How does an Italian become Italian?
Or an Englishman English, for that matter?
Are foreigners born, or made?
In An Italian Education Tim Parks focuses on his own young children in the small village near Verona where he lives, building a fascinating picture of the contemporary Italian family at school, at home, at work and at play.
The result is a delight: at once a family book and a travel book, not quite enamoured with either children or Italy, but always affectionate, always amused and always amusing.
In Italian Neighbors, British-born Parks gave a wry portrait of his adopted Italy, where he lives with his native-born wife Rita in a village outside Verona. This engaging sequel is an affectionate family album focusing on the experience of raising their son, Michele, and daughter, Stefania, combined with general observations on childrearing practices in Italy. Parks believes the typical Italian child is born into a tight social matrix of caution, inhibition and a suffocating awareness of everything that can go wrong. For Italians, ``pregnancy is, inescapably, a pathology,'' and the intense mother-child relationship, suffused with eroticism, often produces young men with ``an extraordinarily inflated, mother-fed opinion of themselves.'' Beyond parenting, Parks serves up pungent cultural commentary. His Italy is a paradox, where an ancient mentality steeped in peasant Catholic traditions coexists with a hedonistic society that eagerly embraces all things modern. Parks's wit, eye for telling incident and sensuous prose make this a captivating family portrait.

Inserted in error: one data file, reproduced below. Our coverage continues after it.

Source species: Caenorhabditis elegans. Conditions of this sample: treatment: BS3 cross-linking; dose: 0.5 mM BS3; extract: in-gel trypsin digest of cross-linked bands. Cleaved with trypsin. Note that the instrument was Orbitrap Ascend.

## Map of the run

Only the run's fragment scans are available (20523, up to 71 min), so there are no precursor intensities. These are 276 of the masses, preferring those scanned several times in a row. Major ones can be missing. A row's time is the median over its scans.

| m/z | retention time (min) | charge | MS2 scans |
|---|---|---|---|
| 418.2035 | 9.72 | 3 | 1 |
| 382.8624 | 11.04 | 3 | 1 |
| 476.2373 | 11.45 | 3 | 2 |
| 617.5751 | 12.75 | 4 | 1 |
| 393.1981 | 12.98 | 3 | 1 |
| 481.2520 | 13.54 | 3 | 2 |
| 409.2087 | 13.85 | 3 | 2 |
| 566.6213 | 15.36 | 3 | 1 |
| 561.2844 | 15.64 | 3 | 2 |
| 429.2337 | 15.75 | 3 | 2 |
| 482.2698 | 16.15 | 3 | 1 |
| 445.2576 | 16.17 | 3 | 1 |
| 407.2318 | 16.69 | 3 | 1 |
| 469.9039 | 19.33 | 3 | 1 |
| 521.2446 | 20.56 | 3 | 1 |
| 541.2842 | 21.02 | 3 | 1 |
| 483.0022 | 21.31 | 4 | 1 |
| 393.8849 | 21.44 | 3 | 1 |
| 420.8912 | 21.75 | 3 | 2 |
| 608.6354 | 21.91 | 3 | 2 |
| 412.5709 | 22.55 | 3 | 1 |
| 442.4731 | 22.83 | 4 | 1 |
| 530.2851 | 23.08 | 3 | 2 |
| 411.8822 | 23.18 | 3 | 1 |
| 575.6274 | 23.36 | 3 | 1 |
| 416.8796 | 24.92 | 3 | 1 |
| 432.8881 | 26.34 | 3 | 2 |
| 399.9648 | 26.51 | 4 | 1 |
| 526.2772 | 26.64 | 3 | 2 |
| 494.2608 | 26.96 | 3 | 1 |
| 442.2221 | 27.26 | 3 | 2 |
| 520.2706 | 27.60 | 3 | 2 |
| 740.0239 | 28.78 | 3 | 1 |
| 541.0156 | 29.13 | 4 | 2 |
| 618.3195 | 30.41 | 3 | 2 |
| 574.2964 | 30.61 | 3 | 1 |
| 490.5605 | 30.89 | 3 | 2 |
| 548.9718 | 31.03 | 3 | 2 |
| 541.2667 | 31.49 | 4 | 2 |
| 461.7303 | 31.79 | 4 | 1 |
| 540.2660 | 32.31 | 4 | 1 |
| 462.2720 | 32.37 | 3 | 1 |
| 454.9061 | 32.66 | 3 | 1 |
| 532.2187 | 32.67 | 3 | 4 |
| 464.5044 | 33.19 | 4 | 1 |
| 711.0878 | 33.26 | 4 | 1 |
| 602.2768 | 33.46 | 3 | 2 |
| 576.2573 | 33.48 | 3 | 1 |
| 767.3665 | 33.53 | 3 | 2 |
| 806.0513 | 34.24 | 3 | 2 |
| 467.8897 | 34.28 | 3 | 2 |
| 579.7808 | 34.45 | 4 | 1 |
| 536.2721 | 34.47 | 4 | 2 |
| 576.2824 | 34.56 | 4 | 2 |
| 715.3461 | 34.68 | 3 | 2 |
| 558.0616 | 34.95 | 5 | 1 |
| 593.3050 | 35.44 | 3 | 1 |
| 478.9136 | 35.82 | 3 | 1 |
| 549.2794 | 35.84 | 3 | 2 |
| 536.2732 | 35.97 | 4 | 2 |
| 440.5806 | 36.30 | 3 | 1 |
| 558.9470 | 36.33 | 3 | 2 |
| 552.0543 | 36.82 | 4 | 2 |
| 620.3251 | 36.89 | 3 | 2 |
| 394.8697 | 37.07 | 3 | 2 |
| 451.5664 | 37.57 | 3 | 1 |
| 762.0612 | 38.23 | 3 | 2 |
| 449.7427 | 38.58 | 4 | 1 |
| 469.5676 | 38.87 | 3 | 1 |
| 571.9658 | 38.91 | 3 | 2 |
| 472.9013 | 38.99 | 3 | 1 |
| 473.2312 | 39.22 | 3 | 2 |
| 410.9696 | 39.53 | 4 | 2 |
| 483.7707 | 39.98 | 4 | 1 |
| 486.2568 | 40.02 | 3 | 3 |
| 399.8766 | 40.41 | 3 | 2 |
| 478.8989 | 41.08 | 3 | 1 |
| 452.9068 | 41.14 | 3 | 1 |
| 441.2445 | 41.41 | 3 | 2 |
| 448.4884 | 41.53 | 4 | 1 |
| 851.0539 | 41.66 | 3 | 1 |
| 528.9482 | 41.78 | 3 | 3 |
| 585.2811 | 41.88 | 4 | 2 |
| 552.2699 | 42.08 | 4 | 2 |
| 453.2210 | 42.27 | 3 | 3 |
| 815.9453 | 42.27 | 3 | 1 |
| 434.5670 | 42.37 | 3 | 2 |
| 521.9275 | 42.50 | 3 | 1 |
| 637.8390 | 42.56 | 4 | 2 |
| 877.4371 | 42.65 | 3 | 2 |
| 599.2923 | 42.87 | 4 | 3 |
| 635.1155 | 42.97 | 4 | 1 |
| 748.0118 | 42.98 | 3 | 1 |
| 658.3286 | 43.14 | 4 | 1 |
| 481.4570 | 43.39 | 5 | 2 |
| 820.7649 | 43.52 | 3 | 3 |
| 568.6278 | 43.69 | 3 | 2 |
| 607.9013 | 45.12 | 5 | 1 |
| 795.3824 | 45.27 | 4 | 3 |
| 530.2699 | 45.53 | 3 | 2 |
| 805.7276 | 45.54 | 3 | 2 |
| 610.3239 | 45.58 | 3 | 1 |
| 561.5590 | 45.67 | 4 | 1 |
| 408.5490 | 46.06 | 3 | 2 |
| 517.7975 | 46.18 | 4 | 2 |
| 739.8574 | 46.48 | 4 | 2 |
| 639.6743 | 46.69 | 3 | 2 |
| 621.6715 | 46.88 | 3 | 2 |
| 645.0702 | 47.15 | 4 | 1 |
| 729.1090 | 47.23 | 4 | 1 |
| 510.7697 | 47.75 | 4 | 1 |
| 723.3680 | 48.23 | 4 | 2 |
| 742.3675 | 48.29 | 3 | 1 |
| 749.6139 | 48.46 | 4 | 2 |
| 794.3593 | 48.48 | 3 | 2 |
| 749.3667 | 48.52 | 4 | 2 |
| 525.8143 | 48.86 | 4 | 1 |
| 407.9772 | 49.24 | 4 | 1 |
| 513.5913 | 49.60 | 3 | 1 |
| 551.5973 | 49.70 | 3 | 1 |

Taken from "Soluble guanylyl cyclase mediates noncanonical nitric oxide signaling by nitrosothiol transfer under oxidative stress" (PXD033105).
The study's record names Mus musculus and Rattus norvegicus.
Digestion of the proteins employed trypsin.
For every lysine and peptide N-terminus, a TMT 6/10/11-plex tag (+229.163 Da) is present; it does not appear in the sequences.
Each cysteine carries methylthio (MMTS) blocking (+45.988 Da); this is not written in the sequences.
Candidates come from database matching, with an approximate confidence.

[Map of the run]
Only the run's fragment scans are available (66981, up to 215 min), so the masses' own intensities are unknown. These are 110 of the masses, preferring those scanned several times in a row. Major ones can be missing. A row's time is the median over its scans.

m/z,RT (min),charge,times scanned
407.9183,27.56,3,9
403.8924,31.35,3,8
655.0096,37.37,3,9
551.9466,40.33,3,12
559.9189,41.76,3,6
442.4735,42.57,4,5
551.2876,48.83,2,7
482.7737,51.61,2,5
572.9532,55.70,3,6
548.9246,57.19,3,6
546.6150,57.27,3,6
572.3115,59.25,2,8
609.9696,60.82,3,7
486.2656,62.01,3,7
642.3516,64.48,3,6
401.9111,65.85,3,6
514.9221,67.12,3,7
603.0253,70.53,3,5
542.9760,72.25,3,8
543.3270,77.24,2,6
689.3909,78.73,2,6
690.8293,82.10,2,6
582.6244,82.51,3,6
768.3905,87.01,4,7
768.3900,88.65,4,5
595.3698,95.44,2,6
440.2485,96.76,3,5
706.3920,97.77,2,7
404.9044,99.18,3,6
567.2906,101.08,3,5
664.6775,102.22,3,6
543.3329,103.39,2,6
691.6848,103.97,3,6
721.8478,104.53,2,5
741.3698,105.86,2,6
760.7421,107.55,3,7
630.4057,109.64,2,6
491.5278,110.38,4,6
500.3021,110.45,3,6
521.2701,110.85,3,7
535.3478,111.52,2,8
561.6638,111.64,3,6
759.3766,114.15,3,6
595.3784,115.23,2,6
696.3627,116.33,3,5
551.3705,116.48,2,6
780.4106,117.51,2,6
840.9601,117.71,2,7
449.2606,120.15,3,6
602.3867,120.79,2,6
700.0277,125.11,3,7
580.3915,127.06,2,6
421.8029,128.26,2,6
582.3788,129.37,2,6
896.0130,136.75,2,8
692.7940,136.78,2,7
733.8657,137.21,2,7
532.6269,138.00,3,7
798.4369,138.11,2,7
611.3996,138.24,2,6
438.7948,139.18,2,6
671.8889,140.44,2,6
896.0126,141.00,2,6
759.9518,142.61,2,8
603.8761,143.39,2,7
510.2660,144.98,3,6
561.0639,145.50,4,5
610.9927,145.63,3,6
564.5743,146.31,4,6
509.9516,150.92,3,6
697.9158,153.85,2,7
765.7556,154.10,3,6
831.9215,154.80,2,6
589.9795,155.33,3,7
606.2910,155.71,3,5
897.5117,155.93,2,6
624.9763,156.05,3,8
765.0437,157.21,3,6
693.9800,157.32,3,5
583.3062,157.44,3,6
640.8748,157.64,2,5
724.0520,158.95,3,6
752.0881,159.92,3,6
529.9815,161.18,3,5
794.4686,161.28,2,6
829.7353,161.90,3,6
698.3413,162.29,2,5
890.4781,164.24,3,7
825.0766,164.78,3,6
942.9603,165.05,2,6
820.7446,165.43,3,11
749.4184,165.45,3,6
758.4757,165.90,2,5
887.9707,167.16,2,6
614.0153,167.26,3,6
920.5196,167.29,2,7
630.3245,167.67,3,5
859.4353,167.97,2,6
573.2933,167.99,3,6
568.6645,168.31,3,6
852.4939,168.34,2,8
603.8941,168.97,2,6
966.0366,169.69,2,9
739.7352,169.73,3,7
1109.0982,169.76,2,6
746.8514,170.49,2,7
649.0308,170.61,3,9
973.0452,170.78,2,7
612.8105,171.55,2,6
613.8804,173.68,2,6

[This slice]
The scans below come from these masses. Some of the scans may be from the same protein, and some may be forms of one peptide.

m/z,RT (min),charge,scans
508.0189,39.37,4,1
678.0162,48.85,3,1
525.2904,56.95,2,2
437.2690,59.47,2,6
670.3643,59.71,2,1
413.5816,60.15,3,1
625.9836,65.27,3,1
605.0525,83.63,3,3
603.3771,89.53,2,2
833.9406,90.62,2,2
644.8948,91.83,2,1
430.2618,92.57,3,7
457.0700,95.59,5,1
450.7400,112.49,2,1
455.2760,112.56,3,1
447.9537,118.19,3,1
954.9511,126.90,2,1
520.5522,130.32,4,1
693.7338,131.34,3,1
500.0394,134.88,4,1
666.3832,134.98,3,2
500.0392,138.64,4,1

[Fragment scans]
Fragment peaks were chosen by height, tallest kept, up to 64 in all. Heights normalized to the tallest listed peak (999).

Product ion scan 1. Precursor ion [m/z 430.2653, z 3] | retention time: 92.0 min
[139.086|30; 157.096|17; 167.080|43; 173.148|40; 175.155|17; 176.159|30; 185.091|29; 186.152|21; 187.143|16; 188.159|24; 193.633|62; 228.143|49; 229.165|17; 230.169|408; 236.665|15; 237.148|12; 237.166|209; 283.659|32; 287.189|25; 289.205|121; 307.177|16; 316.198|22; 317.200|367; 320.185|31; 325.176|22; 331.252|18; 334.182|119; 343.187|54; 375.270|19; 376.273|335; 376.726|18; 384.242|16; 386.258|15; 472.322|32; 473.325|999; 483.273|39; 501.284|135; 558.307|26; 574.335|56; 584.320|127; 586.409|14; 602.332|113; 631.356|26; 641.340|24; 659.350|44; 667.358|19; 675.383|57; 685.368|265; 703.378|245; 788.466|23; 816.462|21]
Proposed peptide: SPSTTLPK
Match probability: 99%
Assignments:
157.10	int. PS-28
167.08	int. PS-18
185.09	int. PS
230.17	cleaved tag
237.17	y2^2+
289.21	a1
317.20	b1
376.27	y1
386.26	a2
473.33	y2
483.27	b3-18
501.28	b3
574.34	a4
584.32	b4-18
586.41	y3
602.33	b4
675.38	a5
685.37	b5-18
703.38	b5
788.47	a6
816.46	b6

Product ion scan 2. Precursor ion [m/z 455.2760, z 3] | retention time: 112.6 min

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An Italian Education
An engaging insight into Italian child-rearing, and the Parks family. An education for the reader too.